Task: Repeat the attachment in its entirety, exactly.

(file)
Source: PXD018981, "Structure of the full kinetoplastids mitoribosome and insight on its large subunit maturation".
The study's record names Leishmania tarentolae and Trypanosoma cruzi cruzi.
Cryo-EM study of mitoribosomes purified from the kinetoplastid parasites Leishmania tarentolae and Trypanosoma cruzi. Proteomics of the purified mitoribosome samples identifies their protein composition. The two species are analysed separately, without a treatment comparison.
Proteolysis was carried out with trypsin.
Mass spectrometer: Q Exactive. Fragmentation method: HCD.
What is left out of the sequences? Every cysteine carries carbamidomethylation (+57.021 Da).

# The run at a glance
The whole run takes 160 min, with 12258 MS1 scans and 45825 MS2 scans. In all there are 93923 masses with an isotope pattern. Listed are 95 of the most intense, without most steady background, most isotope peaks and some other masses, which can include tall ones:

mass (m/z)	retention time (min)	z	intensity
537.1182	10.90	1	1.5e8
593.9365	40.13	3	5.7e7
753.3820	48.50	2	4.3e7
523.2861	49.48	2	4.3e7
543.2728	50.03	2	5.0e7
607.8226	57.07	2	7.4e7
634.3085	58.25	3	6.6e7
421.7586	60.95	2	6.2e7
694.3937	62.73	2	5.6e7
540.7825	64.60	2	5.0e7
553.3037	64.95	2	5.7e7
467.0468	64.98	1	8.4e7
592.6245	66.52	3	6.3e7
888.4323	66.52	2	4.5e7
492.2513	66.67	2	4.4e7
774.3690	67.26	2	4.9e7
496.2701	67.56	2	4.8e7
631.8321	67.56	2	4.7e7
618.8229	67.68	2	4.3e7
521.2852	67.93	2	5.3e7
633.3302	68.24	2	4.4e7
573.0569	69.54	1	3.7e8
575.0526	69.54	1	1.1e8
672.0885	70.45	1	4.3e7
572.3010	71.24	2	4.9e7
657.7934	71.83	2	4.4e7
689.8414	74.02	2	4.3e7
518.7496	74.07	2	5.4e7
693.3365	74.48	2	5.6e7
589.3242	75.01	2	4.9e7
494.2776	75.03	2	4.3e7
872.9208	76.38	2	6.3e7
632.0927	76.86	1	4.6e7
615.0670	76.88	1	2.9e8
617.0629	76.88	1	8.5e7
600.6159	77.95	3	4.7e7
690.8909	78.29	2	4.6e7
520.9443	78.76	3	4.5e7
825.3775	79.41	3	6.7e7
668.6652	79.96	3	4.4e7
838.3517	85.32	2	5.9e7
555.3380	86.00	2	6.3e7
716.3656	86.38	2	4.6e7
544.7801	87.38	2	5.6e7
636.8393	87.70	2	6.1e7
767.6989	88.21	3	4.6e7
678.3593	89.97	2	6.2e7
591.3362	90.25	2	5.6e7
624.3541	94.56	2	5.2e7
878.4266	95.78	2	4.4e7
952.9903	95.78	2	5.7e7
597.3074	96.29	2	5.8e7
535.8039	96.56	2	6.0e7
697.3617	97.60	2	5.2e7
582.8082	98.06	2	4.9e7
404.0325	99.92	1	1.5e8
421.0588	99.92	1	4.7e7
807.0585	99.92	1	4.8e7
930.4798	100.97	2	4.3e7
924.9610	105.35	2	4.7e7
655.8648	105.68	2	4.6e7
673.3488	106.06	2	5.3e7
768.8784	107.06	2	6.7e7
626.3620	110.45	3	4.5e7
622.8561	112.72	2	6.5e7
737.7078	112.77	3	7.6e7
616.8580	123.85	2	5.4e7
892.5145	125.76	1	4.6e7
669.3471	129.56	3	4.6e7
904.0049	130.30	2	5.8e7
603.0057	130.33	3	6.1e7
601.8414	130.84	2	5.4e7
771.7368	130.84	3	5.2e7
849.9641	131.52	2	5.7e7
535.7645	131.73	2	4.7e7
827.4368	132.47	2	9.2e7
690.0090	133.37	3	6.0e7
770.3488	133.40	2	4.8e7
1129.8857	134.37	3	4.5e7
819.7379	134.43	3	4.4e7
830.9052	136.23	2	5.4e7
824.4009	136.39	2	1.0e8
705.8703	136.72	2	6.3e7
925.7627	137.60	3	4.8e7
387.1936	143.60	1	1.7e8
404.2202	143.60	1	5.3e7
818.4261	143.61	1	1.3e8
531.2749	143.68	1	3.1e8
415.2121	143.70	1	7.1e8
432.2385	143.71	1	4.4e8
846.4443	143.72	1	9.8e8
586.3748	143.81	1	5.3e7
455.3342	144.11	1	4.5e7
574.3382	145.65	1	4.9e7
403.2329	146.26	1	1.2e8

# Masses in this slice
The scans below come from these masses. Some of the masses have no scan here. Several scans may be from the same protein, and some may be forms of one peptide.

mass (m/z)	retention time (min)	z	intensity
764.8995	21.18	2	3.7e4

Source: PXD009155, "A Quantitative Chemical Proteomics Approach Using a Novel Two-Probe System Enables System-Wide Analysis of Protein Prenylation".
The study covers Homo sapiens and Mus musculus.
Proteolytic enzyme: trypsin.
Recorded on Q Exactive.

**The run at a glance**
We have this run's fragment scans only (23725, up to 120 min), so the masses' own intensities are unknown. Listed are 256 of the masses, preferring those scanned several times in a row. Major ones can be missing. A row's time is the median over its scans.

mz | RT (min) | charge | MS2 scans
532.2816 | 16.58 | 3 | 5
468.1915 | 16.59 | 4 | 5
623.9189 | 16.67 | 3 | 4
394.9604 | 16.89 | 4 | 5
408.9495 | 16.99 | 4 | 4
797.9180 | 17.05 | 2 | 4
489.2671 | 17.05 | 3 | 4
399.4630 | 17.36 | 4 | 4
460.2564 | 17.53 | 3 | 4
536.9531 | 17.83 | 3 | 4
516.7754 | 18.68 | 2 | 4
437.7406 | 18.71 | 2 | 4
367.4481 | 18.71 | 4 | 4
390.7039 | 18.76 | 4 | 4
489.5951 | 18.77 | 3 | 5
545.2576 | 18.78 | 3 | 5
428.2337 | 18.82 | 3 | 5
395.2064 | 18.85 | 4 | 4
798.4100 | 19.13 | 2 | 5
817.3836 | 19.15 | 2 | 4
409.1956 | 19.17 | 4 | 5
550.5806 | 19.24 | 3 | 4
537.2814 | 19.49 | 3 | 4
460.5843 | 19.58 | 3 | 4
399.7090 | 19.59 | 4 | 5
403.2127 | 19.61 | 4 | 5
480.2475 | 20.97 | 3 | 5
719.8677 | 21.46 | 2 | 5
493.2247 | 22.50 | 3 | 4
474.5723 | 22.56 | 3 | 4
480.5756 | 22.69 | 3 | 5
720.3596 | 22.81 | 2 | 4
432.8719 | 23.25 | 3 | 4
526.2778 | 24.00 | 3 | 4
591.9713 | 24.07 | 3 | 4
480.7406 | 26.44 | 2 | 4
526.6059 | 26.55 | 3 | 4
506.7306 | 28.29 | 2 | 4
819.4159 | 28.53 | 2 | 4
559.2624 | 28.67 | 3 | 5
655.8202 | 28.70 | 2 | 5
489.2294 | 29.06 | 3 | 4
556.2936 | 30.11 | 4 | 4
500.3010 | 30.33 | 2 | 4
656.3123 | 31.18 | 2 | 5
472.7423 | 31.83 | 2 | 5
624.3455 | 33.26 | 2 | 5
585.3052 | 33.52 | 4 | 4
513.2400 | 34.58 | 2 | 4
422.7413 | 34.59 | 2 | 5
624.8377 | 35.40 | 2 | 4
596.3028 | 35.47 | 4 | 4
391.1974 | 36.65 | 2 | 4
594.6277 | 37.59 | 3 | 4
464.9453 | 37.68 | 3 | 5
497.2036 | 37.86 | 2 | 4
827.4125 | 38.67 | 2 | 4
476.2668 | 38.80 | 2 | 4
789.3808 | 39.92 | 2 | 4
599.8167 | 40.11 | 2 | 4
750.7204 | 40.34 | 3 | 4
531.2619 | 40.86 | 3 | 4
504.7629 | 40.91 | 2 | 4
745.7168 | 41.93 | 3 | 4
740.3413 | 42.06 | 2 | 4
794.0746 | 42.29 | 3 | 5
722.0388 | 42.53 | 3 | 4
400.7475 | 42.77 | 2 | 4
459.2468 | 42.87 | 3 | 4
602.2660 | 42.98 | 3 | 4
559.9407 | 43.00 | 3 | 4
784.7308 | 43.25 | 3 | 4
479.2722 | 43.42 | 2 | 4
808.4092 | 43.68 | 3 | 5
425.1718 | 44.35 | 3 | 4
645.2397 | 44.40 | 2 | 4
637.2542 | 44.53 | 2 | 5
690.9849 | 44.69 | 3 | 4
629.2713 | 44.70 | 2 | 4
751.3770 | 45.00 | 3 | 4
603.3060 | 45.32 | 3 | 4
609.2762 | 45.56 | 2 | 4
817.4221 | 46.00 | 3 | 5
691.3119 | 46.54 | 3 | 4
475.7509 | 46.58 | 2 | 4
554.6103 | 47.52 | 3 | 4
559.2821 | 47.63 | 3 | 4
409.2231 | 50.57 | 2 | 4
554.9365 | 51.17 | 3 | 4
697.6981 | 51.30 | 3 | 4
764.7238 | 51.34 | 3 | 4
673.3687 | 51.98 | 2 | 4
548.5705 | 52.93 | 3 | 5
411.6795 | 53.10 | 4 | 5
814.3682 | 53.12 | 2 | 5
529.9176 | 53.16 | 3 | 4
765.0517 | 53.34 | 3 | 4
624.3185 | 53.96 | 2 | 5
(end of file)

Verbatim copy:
Source: PXD018981, "Structure of the full kinetoplastids mitoribosome and insight on its large subunit maturation".
The study's record names Leishmania tarentolae and Trypanosoma cruzi cruzi.
Cryo-EM study of mitoribosomes purified from the kinetoplastid parasites Leishmania tarentolae and Trypanosoma cruzi. Proteomics of the purified mitoribosome samples identifies their protein composition. The two species are analysed separately, without a treatment comparison.
Proteolysis was carried out with trypsin.
Mass spectrometer: Q Exactive. Fragmentation method: HCD.
What is left out of the sequences? Every cysteine carries carbamidomethylation (+57.021 Da).

# The run at a glance
The whole run takes 160 min, with 12258 MS1 scans and 45825 MS2 scans. In all there are 93923 masses with an isotope pattern. Listed are 95 of the most intense, without most steady background, most isotope peaks and some other masses, which can include tall ones:

mass (m/z)	retention time (min)	z	intensity
537.1182	10.90	1	1.5e8
593.9365	40.13	3	5.7e7
753.3820	48.50	2	4.3e7
523.2861	49.48	2	4.3e7
543.2728	50.03	2	5.0e7
607.8226	57.07	2	7.4e7
634.3085	58.25	3	6.6e7
421.7586	60.95	2	6.2e7
694.3937	62.73	2	5.6e7
540.7825	64.60	2	5.0e7
553.3037	64.95	2	5.7e7
467.0468	64.98	1	8.4e7
592.6245	66.52	3	6.3e7
888.4323	66.52	2	4.5e7
492.2513	66.67	2	4.4e7
774.3690	67.26	2	4.9e7
496.2701	67.56	2	4.8e7
631.8321	67.56	2	4.7e7
618.8229	67.68	2	4.3e7
521.2852	67.93	2	5.3e7
633.3302	68.24	2	4.4e7
573.0569	69.54	1	3.7e8
575.0526	69.54	1	1.1e8
672.0885	70.45	1	4.3e7
572.3010	71.24	2	4.9e7
657.7934	71.83	2	4.4e7
689.8414	74.02	2	4.3e7
518.7496	74.07	2	5.4e7
693.3365	74.48	2	5.6e7
589.3242	75.01	2	4.9e7
494.2776	75.03	2	4.3e7
872.9208	76.38	2	6.3e7
632.0927	76.86	1	4.6e7
615.0670	76.88	1	2.9e8
617.0629	76.88	1	8.5e7
600.6159	77.95	3	4.7e7
690.8909	78.29	2	4.6e7
520.9443	78.76	3	4.5e7
825.3775	79.41	3	6.7e7
668.6652	79.96	3	4.4e7
838.3517	85.32	2	5.9e7
555.3380	86.00	2	6.3e7
716.3656	86.38	2	4.6e7
544.7801	87.38	2	5.6e7
636.8393	87.70	2	6.1e7
767.6989	88.21	3	4.6e7
678.3593	89.97	2	6.2e7
591.3362	90.25	2	5.6e7
624.3541	94.56	2	5.2e7
878.4266	95.78	2	4.4e7
952.9903	95.78	2	5.7e7
597.3074	96.29	2	5.8e7
535.8039	96.56	2	6.0e7
697.3617	97.60	2	5.2e7
582.8082	98.06	2	4.9e7
404.0325	99.92	1	1.5e8
421.0588	99.92	1	4.7e7
807.0585	99.92	1	4.8e7
930.4798	100.97	2	4.3e7
924.9610	105.35	2	4.7e7
655.8648	105.68	2	4.6e7
673.3488	106.06	2	5.3e7
768.8784	107.06	2	6.7e7
626.3620	110.45	3	4.5e7
622.8561	112.72	2	6.5e7
737.7078	112.77	3	7.6e7
616.8580	123.85	2	5.4e7
892.5145	125.76	1	4.6e7
669.3471	129.56	3	4.6e7
904.0049	130.30	2	5.8e7
603.0057	130.33	3	6.1e7
601.8414	130.84	2	5.4e7
771.7368	130.84	3	5.2e7
849.9641	131.52	2	5.7e7
535.7645	131.73	2	4.7e7
827.4368	132.47	2	9.2e7
690.0090	133.37	3	6.0e7
770.3488	133.40	2	4.8e7
1129.8857	134.37	3	4.5e7
819.7379	134.43	3	4.4e7
830.9052	136.23	2	5.4e7
824.4009	136.39	2	1.0e8
705.8703	136.72	2	6.3e7
925.7627	137.60	3	4.8e7
387.1936	143.60	1	1.7e8
404.2202	143.60	1	5.3e7
818.4261	143.61	1	1.3e8
531.2749	143.68	1	3.1e8
415.2121	143.70	1	7.1e8
432.2385	143.71	1	4.4e8
846.4443	143.72	1	9.8e8
586.3748	143.81	1	5.3e7
455.3342	144.11	1	4.5e7
574.3382	145.65	1	4.9e7
403.2329	146.26	1	1.2e8

# Masses in this slice
The scans below come from these masses. Some of the masses have no scan here. Several scans may be from the same protein, and some may be forms of one peptide.

mass (m/z)	retention time (min)	z	intensity
764.8995	21.18	2	3.7e4

Source: PXD009155, "A Quantitative Chemical Proteomics Approach Using a Novel Two-Probe System Enables System-Wide Analysis of Protein Prenylation".
The study covers Homo sapiens and Mus musculus.
Proteolytic enzyme: trypsin.
Recorded on Q Exactive.

**The run at a glance**
We have this run's fragment scans only (23725, up to 120 min), so the masses' own intensities are unknown. Listed are 256 of the masses, preferring those scanned several times in a row. Major ones can be missing. A row's time is the median over its scans.

mz | RT (min) | charge | MS2 scans
532.2816 | 16.58 | 3 | 5
468.1915 | 16.59 | 4 | 5
623.9189 | 16.67 | 3 | 4
394.9604 | 16.89 | 4 | 5
408.9495 | 16.99 | 4 | 4
797.9180 | 17.05 | 2 | 4
489.2671 | 17.05 | 3 | 4
399.4630 | 17.36 | 4 | 4
460.2564 | 17.53 | 3 | 4
536.9531 | 17.83 | 3 | 4
516.7754 | 18.68 | 2 | 4
437.7406 | 18.71 | 2 | 4
367.4481 | 18.71 | 4 | 4
390.7039 | 18.76 | 4 | 4
489.5951 | 18.77 | 3 | 5
545.2576 | 18.78 | 3 | 5
428.2337 | 18.82 | 3 | 5
395.2064 | 18.85 | 4 | 4
798.4100 | 19.13 | 2 | 5
817.3836 | 19.15 | 2 | 4
409.1956 | 19.17 | 4 | 5
550.5806 | 19.24 | 3 | 4
537.2814 | 19.49 | 3 | 4
460.5843 | 19.58 | 3 | 4
399.7090 | 19.59 | 4 | 5
403.2127 | 19.61 | 4 | 5
480.2475 | 20.97 | 3 | 5
719.8677 | 21.46 | 2 | 5
493.2247 | 22.50 | 3 | 4
474.5723 | 22.56 | 3 | 4
480.5756 | 22.69 | 3 | 5
720.3596 | 22.81 | 2 | 4
432.8719 | 23.25 | 3 | 4
526.2778 | 24.00 | 3 | 4
591.9713 | 24.07 | 3 | 4
480.7406 | 26.44 | 2 | 4
526.6059 | 26.55 | 3 | 4
506.7306 | 28.29 | 2 | 4
819.4159 | 28.53 | 2 | 4
559.2624 | 28.67 | 3 | 5
655.8202 | 28.70 | 2 | 5
489.2294 | 29.06 | 3 | 4
556.2936 | 30.11 | 4 | 4
500.3010 | 30.33 | 2 | 4
656.3123 | 31.18 | 2 | 5
472.7423 | 31.83 | 2 | 5
624.3455 | 33.26 | 2 | 5
585.3052 | 33.52 | 4 | 4
513.2400 | 34.58 | 2 | 4
422.7413 | 34.59 | 2 | 5
624.8377 | 35.40 | 2 | 4
596.3028 | 35.47 | 4 | 4
391.1974 | 36.65 | 2 | 4
594.6277 | 37.59 | 3 | 4
464.9453 | 37.68 | 3 | 5
497.2036 | 37.86 | 2 | 4
827.4125 | 38.67 | 2 | 4
476.2668 | 38.80 | 2 | 4
789.3808 | 39.92 | 2 | 4
599.8167 | 40.11 | 2 | 4
750.7204 | 40.34 | 3 | 4
531.2619 | 40.86 | 3 | 4
504.7629 | 40.91 | 2 | 4
745.7168 | 41.93 | 3 | 4
740.3413 | 42.06 | 2 | 4
794.0746 | 42.29 | 3 | 5
722.0388 | 42.53 | 3 | 4
400.7475 | 42.77 | 2 | 4
459.2468 | 42.87 | 3 | 4
602.2660 | 42.98 | 3 | 4
559.9407 | 43.00 | 3 | 4
784.7308 | 43.25 | 3 | 4
479.2722 | 43.42 | 2 | 4
808.4092 | 43.68 | 3 | 5
425.1718 | 44.35 | 3 | 4
645.2397 | 44.40 | 2 | 4
637.2542 | 44.53 | 2 | 5
690.9849 | 44.69 | 3 | 4
629.2713 | 44.70 | 2 | 4
751.3770 | 45.00 | 3 | 4
603.3060 | 45.32 | 3 | 4
609.2762 | 45.56 | 2 | 4
817.4221 | 46.00 | 3 | 5
691.3119 | 46.54 | 3 | 4
475.7509 | 46.58 | 2 | 4
554.6103 | 47.52 | 3 | 4
559.2821 | 47.63 | 3 | 4
409.2231 | 50.57 | 2 | 4
554.9365 | 51.17 | 3 | 4
697.6981 | 51.30 | 3 | 4
764.7238 | 51.34 | 3 | 4
673.3687 | 51.98 | 2 | 4
548.5705 | 52.93 | 3 | 5
411.6795 | 53.10 | 4 | 5
814.3682 | 53.12 | 2 | 5
529.9176 | 53.16 | 3 | 4
765.0517 | 53.34 | 3 | 4
624.3185 | 53.96 | 2 | 5